and the Noakhaillas
thanks for the piece "On Being a Noakhalia" by
Joe D'Silva which is remarkable for the intellectual potentials
it holds and presents possibilities of exploring 'skin racism'
-generally exogamous and perceived along colour lines -
to this type of 'ethnic' racism which is much more endemic
and affects almost all societies but especially South Asia.
are the most well known "negatively" stereotyped
people- cunning, clannish, uncouth etc- within Bengal but
in the whole of South Asia, Bangalis are treated just as
N's are treated within Bengal. I am sometimes a bit embarrassed
at the venom of the hatred of non-Bengalis towards Bangalis
when in Bharat. In India, both Bangali and Bangladeshi are
thought of as the "Other' in the typical anthropological
sense. In fact, some people are willing to tolerate Bangladeshis
more than those coming from Kolkata land. But this is universal
and we are also part of the mindset, which look down upon
Biharis who are derided by all.
a Bihari is to be "filthy, illiterate and a congenital
criminal " - my Harijan cab driver said it in one word
-"kachra"- and this is epitomised by Laloo Prasad
Yadav who on behalf of entire South Asia reinforces that
racism. This is in the dominant North Indian imagination
and really needs to be explored considering that Bihar is
where 'Indian civilisation' developed or began if you will.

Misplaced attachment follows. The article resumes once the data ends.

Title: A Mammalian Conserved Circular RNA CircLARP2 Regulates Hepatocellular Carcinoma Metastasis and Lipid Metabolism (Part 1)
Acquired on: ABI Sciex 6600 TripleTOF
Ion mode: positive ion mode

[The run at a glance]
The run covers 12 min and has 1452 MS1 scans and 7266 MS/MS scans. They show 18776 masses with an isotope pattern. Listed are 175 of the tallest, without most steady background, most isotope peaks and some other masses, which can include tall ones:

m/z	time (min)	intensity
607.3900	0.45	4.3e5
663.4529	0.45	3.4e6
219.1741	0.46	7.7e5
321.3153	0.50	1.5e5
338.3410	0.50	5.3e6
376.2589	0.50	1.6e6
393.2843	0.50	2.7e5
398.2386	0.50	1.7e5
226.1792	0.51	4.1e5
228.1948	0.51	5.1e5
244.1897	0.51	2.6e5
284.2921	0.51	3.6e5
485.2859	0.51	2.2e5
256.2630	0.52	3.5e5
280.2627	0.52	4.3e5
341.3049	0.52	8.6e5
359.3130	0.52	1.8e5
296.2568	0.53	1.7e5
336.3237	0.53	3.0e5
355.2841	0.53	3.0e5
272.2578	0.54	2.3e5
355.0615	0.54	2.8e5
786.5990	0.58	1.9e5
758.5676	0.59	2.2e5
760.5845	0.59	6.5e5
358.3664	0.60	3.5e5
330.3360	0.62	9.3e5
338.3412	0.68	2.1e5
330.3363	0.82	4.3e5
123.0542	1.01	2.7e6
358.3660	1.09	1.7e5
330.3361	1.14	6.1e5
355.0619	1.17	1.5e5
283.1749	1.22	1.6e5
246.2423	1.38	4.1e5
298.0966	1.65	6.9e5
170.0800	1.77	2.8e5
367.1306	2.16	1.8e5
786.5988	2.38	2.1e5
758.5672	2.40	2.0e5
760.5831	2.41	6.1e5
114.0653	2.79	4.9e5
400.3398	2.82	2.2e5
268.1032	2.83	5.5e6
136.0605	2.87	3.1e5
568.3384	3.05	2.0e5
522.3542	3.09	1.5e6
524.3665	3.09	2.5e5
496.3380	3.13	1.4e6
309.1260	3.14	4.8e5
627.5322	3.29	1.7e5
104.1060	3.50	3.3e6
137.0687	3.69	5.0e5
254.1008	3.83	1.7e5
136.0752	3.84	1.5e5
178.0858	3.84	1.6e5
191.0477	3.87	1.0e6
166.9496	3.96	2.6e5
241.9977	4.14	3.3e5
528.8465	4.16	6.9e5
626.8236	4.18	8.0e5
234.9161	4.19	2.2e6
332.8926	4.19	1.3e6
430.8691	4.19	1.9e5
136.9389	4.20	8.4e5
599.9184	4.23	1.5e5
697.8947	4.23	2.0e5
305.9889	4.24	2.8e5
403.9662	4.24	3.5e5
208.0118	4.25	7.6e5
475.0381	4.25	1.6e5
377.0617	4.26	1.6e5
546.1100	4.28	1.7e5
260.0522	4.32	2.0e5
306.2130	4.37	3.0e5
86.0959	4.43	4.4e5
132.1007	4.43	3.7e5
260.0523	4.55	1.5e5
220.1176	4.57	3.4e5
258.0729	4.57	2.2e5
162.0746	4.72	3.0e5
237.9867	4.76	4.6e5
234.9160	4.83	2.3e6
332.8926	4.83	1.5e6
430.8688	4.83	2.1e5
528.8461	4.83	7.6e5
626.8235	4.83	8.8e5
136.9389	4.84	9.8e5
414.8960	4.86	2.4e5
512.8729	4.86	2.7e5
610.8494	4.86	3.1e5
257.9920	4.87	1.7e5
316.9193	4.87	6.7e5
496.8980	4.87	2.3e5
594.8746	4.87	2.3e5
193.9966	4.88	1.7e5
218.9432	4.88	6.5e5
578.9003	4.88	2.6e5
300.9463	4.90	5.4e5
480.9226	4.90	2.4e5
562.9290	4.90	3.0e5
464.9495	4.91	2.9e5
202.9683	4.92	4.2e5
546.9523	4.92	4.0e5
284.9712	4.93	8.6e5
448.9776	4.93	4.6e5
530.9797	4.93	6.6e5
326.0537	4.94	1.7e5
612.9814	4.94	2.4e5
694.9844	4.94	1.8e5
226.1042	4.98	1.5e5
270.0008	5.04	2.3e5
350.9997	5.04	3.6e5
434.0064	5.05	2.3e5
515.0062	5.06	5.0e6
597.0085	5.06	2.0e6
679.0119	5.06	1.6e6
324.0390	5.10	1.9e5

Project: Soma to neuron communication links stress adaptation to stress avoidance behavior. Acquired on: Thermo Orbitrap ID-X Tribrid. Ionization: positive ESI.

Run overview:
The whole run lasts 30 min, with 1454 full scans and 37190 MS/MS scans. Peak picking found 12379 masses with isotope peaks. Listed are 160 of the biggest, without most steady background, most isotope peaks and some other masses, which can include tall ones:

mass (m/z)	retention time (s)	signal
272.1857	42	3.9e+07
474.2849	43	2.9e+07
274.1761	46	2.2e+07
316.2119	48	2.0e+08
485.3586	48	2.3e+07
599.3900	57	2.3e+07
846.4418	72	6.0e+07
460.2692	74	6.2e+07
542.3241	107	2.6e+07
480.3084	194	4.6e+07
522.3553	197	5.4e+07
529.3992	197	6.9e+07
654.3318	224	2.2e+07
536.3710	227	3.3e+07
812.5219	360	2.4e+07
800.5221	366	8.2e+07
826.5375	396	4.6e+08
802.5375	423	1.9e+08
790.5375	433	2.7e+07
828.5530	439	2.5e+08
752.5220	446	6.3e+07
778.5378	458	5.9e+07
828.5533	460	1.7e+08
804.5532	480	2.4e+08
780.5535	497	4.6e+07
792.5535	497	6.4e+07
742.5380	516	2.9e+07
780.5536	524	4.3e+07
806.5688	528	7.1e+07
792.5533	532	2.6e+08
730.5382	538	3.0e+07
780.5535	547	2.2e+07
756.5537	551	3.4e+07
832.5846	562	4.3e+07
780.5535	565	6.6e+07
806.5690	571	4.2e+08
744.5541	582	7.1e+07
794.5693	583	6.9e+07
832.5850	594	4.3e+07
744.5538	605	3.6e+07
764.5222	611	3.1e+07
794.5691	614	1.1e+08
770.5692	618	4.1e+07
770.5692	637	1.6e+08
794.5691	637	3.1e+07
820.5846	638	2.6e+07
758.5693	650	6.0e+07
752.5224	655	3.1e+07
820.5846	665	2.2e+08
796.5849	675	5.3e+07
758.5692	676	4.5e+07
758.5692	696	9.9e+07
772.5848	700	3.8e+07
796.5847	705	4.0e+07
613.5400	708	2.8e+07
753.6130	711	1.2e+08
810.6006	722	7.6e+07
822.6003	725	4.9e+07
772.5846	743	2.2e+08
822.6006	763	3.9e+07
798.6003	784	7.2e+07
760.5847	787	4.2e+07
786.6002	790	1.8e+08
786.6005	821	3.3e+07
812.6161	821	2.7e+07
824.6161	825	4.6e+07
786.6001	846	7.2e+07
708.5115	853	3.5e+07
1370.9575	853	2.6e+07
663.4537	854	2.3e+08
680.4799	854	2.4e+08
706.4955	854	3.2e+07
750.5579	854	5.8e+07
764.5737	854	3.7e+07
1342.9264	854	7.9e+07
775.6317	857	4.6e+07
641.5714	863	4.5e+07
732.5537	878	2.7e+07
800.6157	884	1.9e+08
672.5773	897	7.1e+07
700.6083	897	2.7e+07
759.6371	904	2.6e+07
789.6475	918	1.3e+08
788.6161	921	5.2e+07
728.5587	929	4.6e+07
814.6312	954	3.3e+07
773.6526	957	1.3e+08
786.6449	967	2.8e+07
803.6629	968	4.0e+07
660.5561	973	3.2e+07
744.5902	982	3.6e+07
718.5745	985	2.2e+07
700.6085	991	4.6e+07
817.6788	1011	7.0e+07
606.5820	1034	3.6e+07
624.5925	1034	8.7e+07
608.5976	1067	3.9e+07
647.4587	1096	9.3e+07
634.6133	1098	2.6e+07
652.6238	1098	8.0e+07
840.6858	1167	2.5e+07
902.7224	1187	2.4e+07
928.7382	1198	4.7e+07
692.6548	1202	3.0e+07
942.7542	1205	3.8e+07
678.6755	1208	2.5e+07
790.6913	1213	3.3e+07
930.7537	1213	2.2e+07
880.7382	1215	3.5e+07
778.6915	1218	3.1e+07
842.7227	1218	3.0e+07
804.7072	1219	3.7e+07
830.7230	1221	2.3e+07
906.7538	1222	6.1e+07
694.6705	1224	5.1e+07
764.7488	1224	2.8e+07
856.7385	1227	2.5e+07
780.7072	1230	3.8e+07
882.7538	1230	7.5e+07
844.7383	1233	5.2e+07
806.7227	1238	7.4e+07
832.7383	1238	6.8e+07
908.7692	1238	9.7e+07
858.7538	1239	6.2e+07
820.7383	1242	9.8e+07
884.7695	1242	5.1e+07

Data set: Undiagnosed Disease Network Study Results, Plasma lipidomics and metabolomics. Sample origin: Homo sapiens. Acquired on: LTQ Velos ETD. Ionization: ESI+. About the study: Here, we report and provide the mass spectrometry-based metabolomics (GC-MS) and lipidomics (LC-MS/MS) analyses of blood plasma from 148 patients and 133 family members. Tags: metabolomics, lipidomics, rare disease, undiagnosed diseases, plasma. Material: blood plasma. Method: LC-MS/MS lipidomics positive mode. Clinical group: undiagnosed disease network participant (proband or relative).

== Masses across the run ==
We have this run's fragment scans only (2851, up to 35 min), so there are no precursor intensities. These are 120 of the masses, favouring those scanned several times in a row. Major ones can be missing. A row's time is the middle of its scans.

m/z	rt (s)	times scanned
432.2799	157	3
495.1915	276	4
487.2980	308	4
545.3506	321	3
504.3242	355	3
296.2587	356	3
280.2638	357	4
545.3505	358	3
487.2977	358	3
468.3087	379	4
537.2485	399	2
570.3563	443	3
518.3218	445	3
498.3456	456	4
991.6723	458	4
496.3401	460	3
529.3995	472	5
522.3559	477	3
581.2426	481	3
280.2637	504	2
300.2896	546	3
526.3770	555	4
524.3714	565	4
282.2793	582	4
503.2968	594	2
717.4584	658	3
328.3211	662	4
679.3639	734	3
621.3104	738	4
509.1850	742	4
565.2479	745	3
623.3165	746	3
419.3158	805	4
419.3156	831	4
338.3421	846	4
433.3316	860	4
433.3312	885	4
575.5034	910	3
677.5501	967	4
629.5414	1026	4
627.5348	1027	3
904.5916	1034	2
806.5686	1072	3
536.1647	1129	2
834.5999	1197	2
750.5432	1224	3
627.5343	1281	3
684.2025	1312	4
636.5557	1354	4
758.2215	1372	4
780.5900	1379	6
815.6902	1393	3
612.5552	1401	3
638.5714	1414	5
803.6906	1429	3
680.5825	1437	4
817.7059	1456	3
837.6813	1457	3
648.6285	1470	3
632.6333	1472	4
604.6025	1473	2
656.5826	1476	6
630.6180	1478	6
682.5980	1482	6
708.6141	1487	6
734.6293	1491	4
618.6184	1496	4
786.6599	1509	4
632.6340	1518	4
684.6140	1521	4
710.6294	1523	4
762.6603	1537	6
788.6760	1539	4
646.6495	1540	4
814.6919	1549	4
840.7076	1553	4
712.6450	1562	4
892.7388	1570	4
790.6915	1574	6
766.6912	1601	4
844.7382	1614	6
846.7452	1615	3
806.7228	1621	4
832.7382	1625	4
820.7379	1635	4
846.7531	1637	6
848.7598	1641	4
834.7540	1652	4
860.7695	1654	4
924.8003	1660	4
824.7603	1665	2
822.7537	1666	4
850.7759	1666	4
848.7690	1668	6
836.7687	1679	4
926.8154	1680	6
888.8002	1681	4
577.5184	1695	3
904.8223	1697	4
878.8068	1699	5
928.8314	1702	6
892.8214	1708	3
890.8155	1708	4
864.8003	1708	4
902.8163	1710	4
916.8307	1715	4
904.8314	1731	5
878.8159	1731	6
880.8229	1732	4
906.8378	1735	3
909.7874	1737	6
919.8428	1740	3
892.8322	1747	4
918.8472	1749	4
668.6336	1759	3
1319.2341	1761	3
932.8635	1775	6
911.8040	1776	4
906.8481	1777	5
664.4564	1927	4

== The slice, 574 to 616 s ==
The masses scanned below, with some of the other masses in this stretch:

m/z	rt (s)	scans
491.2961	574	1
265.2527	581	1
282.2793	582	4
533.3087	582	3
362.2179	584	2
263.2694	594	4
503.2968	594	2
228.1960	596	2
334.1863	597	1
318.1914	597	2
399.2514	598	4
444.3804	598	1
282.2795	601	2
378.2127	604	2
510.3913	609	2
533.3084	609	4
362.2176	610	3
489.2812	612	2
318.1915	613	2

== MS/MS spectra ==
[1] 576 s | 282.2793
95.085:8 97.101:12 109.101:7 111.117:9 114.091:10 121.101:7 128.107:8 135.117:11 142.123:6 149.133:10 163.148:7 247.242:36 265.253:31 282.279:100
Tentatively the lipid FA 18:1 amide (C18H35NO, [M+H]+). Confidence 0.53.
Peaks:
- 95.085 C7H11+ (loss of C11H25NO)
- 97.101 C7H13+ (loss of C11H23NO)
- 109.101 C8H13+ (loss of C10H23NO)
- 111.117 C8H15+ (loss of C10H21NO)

Similarly Nepalis - Laicchavis of ancient India- are also
trashed as darwans although in the Buddhist period they
were so powerful that they challenged and nearly ended the
Magadhan supremacy, later the Imperial dynastic Indian history.
History is about employment status it would appear, the
secular counterpart of caste.
of Bangalis can be - at least partially- traced to the fanning
out of these people to various parts of India after the
Brits came and took over the richest part of India while
introducing education to generate clerks and lawyers. But
once local wealth dried up Bangalis as usual never in charge
of their commerce took to spreading the Babu culture - read
taking over the white collar job industry wherever possible-
because Bengal under the Brits couldn't hire so many educated
Bangalis. Thus Uttar Pardesh, Orissa and Bihar - later Burma
too- bore the brunt of the Bangali demographic expansion.
Teachers, clerks and lawyerships were the dominant domains
of employment. The Permanent Settlement of land revenue
or zamindary system was introduced in 1789 which generated
a lot of litigation and Bangalis took to law like ducks
take to the proverbial pond which again helped the livelihood
took the jobs and livelihoods here and far away and because
they were migrants they worked extra hard because home meant
no income. And they brought their cousins and nephews and
became communities, which gave them a new identity and cause
to hate them more. This dislike is still very alive in India
today but doesn't interfere too much with the running of
India one presumes especially when Bengal is a 'bemaru'
or underdeveloped state. History has provided the fodder
of revenge. The babu state is an impoverished state, a go-nowhere
state compared to the once despised Marwari and Bhangra
people have an interesting history. These coastal areas-